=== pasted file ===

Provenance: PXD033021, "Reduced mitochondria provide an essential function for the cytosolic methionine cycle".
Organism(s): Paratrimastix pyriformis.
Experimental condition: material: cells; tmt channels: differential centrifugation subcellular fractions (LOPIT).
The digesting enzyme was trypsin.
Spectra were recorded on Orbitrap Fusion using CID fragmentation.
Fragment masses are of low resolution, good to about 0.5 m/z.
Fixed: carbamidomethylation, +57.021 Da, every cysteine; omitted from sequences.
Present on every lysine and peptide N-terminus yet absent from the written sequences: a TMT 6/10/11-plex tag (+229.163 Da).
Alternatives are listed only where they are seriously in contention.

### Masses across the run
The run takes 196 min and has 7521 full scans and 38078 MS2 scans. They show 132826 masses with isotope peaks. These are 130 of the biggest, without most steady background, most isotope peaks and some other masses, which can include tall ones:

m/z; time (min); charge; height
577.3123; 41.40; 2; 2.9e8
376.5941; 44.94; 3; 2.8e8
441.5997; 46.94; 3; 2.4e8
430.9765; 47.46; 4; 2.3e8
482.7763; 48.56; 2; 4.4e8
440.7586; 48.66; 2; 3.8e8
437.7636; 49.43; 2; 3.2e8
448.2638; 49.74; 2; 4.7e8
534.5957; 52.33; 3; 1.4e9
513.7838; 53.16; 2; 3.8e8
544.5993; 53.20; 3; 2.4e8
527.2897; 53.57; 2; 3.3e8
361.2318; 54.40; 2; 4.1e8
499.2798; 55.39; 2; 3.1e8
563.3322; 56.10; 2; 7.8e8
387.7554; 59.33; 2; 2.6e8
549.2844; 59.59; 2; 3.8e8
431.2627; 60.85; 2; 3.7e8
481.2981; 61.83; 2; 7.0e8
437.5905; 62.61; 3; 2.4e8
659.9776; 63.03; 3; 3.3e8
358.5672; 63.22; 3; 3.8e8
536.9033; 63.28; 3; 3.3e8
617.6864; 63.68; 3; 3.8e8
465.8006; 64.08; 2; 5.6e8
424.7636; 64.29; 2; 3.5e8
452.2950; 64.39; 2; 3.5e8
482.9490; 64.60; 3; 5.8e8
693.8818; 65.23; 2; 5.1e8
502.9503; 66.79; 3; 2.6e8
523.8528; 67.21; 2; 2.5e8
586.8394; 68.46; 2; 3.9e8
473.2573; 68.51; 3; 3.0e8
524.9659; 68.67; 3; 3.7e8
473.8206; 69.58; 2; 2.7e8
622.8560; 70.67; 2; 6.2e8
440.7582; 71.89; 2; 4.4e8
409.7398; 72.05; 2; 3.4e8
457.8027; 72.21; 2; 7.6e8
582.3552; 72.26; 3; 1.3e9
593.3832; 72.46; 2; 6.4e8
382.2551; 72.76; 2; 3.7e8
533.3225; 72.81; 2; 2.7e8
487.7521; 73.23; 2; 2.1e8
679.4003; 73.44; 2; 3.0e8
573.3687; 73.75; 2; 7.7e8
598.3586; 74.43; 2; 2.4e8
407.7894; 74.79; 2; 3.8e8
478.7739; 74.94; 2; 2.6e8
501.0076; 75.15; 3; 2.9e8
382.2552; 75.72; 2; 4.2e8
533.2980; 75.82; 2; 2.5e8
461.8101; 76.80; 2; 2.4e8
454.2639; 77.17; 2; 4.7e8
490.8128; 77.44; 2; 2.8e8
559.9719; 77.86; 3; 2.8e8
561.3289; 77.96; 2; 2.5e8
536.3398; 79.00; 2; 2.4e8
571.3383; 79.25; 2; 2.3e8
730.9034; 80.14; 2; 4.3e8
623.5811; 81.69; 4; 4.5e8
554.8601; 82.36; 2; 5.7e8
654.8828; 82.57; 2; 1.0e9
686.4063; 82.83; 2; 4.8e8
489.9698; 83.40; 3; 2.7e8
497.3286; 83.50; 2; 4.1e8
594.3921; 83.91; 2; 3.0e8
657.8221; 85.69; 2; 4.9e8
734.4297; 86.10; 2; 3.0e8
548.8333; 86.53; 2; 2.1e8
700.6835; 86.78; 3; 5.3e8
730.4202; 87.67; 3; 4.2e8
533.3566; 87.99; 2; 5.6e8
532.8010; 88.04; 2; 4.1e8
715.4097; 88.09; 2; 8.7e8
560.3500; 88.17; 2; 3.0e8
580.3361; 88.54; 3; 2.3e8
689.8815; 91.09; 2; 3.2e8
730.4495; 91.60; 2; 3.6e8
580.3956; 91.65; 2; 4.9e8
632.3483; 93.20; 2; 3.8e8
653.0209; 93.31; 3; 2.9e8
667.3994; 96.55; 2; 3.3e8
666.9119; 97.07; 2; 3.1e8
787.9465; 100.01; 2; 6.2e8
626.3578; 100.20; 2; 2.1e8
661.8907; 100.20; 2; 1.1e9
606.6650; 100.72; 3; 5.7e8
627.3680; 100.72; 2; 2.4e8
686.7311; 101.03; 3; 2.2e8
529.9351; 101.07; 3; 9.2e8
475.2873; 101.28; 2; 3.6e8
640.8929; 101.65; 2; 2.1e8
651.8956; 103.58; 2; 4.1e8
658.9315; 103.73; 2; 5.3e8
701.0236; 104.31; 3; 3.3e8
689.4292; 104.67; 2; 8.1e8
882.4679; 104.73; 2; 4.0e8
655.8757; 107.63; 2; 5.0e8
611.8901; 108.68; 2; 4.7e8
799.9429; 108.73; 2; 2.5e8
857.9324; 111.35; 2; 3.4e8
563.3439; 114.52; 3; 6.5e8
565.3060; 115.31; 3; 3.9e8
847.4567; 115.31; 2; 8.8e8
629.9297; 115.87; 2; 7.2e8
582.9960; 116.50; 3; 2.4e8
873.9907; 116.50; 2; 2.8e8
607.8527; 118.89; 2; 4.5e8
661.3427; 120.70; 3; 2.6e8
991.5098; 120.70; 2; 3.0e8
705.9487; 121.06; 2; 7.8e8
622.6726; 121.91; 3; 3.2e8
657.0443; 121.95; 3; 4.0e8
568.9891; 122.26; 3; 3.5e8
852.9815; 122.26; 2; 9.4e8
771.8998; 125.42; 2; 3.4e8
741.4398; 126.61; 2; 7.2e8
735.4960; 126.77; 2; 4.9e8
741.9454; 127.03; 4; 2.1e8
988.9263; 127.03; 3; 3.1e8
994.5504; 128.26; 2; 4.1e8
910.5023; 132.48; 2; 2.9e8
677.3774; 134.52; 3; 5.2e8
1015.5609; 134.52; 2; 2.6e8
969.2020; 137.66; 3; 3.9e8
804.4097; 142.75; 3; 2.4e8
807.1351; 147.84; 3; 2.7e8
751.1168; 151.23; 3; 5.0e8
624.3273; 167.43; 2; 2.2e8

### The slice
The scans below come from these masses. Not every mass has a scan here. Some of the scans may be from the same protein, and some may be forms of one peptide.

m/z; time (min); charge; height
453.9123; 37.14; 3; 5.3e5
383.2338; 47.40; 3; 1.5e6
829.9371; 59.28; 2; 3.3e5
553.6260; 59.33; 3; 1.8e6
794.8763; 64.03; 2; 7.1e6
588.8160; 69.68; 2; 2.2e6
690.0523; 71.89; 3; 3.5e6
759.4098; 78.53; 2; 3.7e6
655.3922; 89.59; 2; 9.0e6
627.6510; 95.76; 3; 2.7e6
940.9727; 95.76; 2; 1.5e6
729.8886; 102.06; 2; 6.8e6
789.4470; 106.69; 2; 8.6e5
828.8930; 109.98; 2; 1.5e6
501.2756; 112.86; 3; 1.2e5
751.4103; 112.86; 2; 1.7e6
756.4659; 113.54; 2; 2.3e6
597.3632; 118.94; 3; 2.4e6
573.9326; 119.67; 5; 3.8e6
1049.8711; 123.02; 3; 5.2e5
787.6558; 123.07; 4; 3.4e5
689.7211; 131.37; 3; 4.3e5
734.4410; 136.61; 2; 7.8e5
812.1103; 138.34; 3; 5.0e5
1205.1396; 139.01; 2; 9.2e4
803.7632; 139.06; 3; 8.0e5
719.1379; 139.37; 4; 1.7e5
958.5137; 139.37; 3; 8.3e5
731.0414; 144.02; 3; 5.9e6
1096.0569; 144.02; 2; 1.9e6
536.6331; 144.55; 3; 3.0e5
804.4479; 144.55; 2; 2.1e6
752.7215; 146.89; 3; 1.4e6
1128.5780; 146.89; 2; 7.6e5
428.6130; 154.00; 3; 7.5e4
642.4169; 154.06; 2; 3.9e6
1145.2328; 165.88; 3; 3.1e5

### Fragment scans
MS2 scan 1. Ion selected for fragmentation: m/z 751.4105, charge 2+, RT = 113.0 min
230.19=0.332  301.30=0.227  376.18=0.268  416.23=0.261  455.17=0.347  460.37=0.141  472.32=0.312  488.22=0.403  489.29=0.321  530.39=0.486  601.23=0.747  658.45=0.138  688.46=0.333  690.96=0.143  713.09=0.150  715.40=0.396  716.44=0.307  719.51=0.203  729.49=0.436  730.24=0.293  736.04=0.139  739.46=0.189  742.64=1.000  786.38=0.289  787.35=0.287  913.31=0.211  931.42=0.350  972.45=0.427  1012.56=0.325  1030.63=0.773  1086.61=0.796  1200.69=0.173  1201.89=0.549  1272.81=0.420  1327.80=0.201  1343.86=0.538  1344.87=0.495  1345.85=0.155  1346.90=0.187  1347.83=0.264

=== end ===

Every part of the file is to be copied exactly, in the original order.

Provenance: PXD033021, "Reduced mitochondria provide an essential function for the cytosolic methionine cycle".
Organism(s): Paratrimastix pyriformis.
Experimental condition: material: cells; tmt channels: differential centrifugation subcellular fractions (LOPIT).
The digesting enzyme was trypsin.
Spectra were recorded on Orbitrap Fusion using CID fragmentation.
Fragment masses are of low resolution, good to about 0.5 m/z.
Fixed: carbamidomethylation, +57.021 Da, every cysteine; omitted from sequences.
Present on every lysine and peptide N-terminus yet absent from the written sequences: a TMT 6/10/11-plex tag (+229.163 Da).
Alternatives are listed only where they are seriously in contention.

### Masses across the run
The run takes 196 min and has 7521 full scans and 38078 MS2 scans. They show 132826 masses with isotope peaks. These are 130 of the biggest, without most steady background, most isotope peaks and some other masses, which can include tall ones:

m/z; time (min); charge; height
577.3123; 41.40; 2; 2.9e8
376.5941; 44.94; 3; 2.8e8
441.5997; 46.94; 3; 2.4e8
430.9765; 47.46; 4; 2.3e8
482.7763; 48.56; 2; 4.4e8
440.7586; 48.66; 2; 3.8e8
437.7636; 49.43; 2; 3.2e8
448.2638; 49.74; 2; 4.7e8
534.5957; 52.33; 3; 1.4e9
513.7838; 53.16; 2; 3.8e8
544.5993; 53.20; 3; 2.4e8
527.2897; 53.57; 2; 3.3e8
361.2318; 54.40; 2; 4.1e8
499.2798; 55.39; 2; 3.1e8
563.3322; 56.10; 2; 7.8e8
387.7554; 59.33; 2; 2.6e8
549.2844; 59.59; 2; 3.8e8
431.2627; 60.85; 2; 3.7e8
481.2981; 61.83; 2; 7.0e8
437.5905; 62.61; 3; 2.4e8
659.9776; 63.03; 3; 3.3e8
358.5672; 63.22; 3; 3.8e8
536.9033; 63.28; 3; 3.3e8
617.6864; 63.68; 3; 3.8e8
465.8006; 64.08; 2; 5.6e8
424.7636; 64.29; 2; 3.5e8
452.2950; 64.39; 2; 3.5e8
482.9490; 64.60; 3; 5.8e8
693.8818; 65.23; 2; 5.1e8
502.9503; 66.79; 3; 2.6e8
523.8528; 67.21; 2; 2.5e8
586.8394; 68.46; 2; 3.9e8
473.2573; 68.51; 3; 3.0e8
524.9659; 68.67; 3; 3.7e8
473.8206; 69.58; 2; 2.7e8
622.8560; 70.67; 2; 6.2e8
440.7582; 71.89; 2; 4.4e8
409.7398; 72.05; 2; 3.4e8
457.8027; 72.21; 2; 7.6e8
582.3552; 72.26; 3; 1.3e9
593.3832; 72.46; 2; 6.4e8
382.2551; 72.76; 2; 3.7e8
533.3225; 72.81; 2; 2.7e8
487.7521; 73.23; 2; 2.1e8
679.4003; 73.44; 2; 3.0e8
573.3687; 73.75; 2; 7.7e8
598.3586; 74.43; 2; 2.4e8
407.7894; 74.79; 2; 3.8e8
478.7739; 74.94; 2; 2.6e8
501.0076; 75.15; 3; 2.9e8
382.2552; 75.72; 2; 4.2e8
533.2980; 75.82; 2; 2.5e8
461.8101; 76.80; 2; 2.4e8
454.2639; 77.17; 2; 4.7e8
490.8128; 77.44; 2; 2.8e8
559.9719; 77.86; 3; 2.8e8
561.3289; 77.96; 2; 2.5e8
536.3398; 79.00; 2; 2.4e8
571.3383; 79.25; 2; 2.3e8
730.9034; 80.14; 2; 4.3e8
623.5811; 81.69; 4; 4.5e8
554.8601; 82.36; 2; 5.7e8
654.8828; 82.57; 2; 1.0e9
686.4063; 82.83; 2; 4.8e8
489.9698; 83.40; 3; 2.7e8
497.3286; 83.50; 2; 4.1e8
594.3921; 83.91; 2; 3.0e8
657.8221; 85.69; 2; 4.9e8
734.4297; 86.10; 2; 3.0e8
548.8333; 86.53; 2; 2.1e8
700.6835; 86.78; 3; 5.3e8
730.4202; 87.67; 3; 4.2e8
533.3566; 87.99; 2; 5.6e8
532.8010; 88.04; 2; 4.1e8
715.4097; 88.09; 2; 8.7e8
560.3500; 88.17; 2; 3.0e8
580.3361; 88.54; 3; 2.3e8
689.8815; 91.09; 2; 3.2e8
730.4495; 91.60; 2; 3.6e8
580.3956; 91.65; 2; 4.9e8
632.3483; 93.20; 2; 3.8e8
653.0209; 93.31; 3; 2.9e8
667.3994; 96.55; 2; 3.3e8
666.9119; 97.07; 2; 3.1e8
787.9465; 100.01; 2; 6.2e8
626.3578; 100.20; 2; 2.1e8
661.8907; 100.20; 2; 1.1e9
606.6650; 100.72; 3; 5.7e8
627.3680; 100.72; 2; 2.4e8
686.7311; 101.03; 3; 2.2e8
529.9351; 101.07; 3; 9.2e8
475.2873; 101.28; 2; 3.6e8
640.8929; 101.65; 2; 2.1e8
651.8956; 103.58; 2; 4.1e8
658.9315; 103.73; 2; 5.3e8
701.0236; 104.31; 3; 3.3e8
689.4292; 104.67; 2; 8.1e8
882.4679; 104.73; 2; 4.0e8
655.8757; 107.63; 2; 5.0e8
611.8901; 108.68; 2; 4.7e8
799.9429; 108.73; 2; 2.5e8
857.9324; 111.35; 2; 3.4e8
563.3439; 114.52; 3; 6.5e8
565.3060; 115.31; 3; 3.9e8
847.4567; 115.31; 2; 8.8e8
629.9297; 115.87; 2; 7.2e8
582.9960; 116.50; 3; 2.4e8
873.9907; 116.50; 2; 2.8e8
607.8527; 118.89; 2; 4.5e8
661.3427; 120.70; 3; 2.6e8
991.5098; 120.70; 2; 3.0e8
705.9487; 121.06; 2; 7.8e8
622.6726; 121.91; 3; 3.2e8
657.0443; 121.95; 3; 4.0e8
568.9891; 122.26; 3; 3.5e8
852.9815; 122.26; 2; 9.4e8
771.8998; 125.42; 2; 3.4e8
741.4398; 126.61; 2; 7.2e8
735.4960; 126.77; 2; 4.9e8
741.9454; 127.03; 4; 2.1e8
988.9263; 127.03; 3; 3.1e8
994.5504; 128.26; 2; 4.1e8
910.5023; 132.48; 2; 2.9e8
677.3774; 134.52; 3; 5.2e8
1015.5609; 134.52; 2; 2.6e8
969.2020; 137.66; 3; 3.9e8
804.4097; 142.75; 3; 2.4e8
807.1351; 147.84; 3; 2.7e8
751.1168; 151.23; 3; 5.0e8
624.3273; 167.43; 2; 2.2e8

### The slice
The scans below come from these masses. Not every mass has a scan here. Some of the scans may be from the same protein, and some may be forms of one peptide.

m/z; time (min); charge; height
453.9123; 37.14; 3; 5.3e5
383.2338; 47.40; 3; 1.5e6
829.9371; 59.28; 2; 3.3e5
553.6260; 59.33; 3; 1.8e6
794.8763; 64.03; 2; 7.1e6
588.8160; 69.68; 2; 2.2e6
690.0523; 71.89; 3; 3.5e6
759.4098; 78.53; 2; 3.7e6
655.3922; 89.59; 2; 9.0e6
627.6510; 95.76; 3; 2.7e6
940.9727; 95.76; 2; 1.5e6
729.8886; 102.06; 2; 6.8e6
789.4470; 106.69; 2; 8.6e5
828.8930; 109.98; 2; 1.5e6
501.2756; 112.86; 3; 1.2e5
751.4103; 112.86; 2; 1.7e6
756.4659; 113.54; 2; 2.3e6
597.3632; 118.94; 3; 2.4e6
573.9326; 119.67; 5; 3.8e6
1049.8711; 123.02; 3; 5.2e5
787.6558; 123.07; 4; 3.4e5
689.7211; 131.37; 3; 4.3e5
734.4410; 136.61; 2; 7.8e5
812.1103; 138.34; 3; 5.0e5
1205.1396; 139.01; 2; 9.2e4
803.7632; 139.06; 3; 8.0e5
719.1379; 139.37; 4; 1.7e5
958.5137; 139.37; 3; 8.3e5
731.0414; 144.02; 3; 5.9e6
1096.0569; 144.02; 2; 1.9e6
536.6331; 144.55; 3; 3.0e5
804.4479; 144.55; 2; 2.1e6
752.7215; 146.89; 3; 1.4e6
1128.5780; 146.89; 2; 7.6e5
428.6130; 154.00; 3; 7.5e4
642.4169; 154.06; 2; 3.9e6
1145.2328; 165.88; 3; 3.1e5

### Fragment scans
MS2 scan 1. Ion selected for fragmentation: m/z 751.4105, charge 2+, RT = 113.0 min
230.19=0.332  301.30=0.227  376.18=0.268  416.23=0.261  455.17=0.347  460.37=0.141  472.32=0.312  488.22=0.403  489.29=0.321  530.39=0.486  601.23=0.747  658.45=0.138  688.46=0.333  690.96=0.143  713.09=0.150  715.40=0.396  716.44=0.307  719.51=0.203  729.49=0.436  730.24=0.293  736.04=0.139  739.46=0.189  742.64=1.000  786.38=0.289  787.35=0.287  913.31=0.211  931.42=0.350  972.45=0.427  1012.56=0.325  1030.63=0.773  1086.61=0.796  1200.69=0.173  1201.89=0.549  1272.81=0.420  1327.80=0.201  1343.86=0.538  1344.87=0.495  1345.85=0.155  1346.90=0.187  1347.83=0.264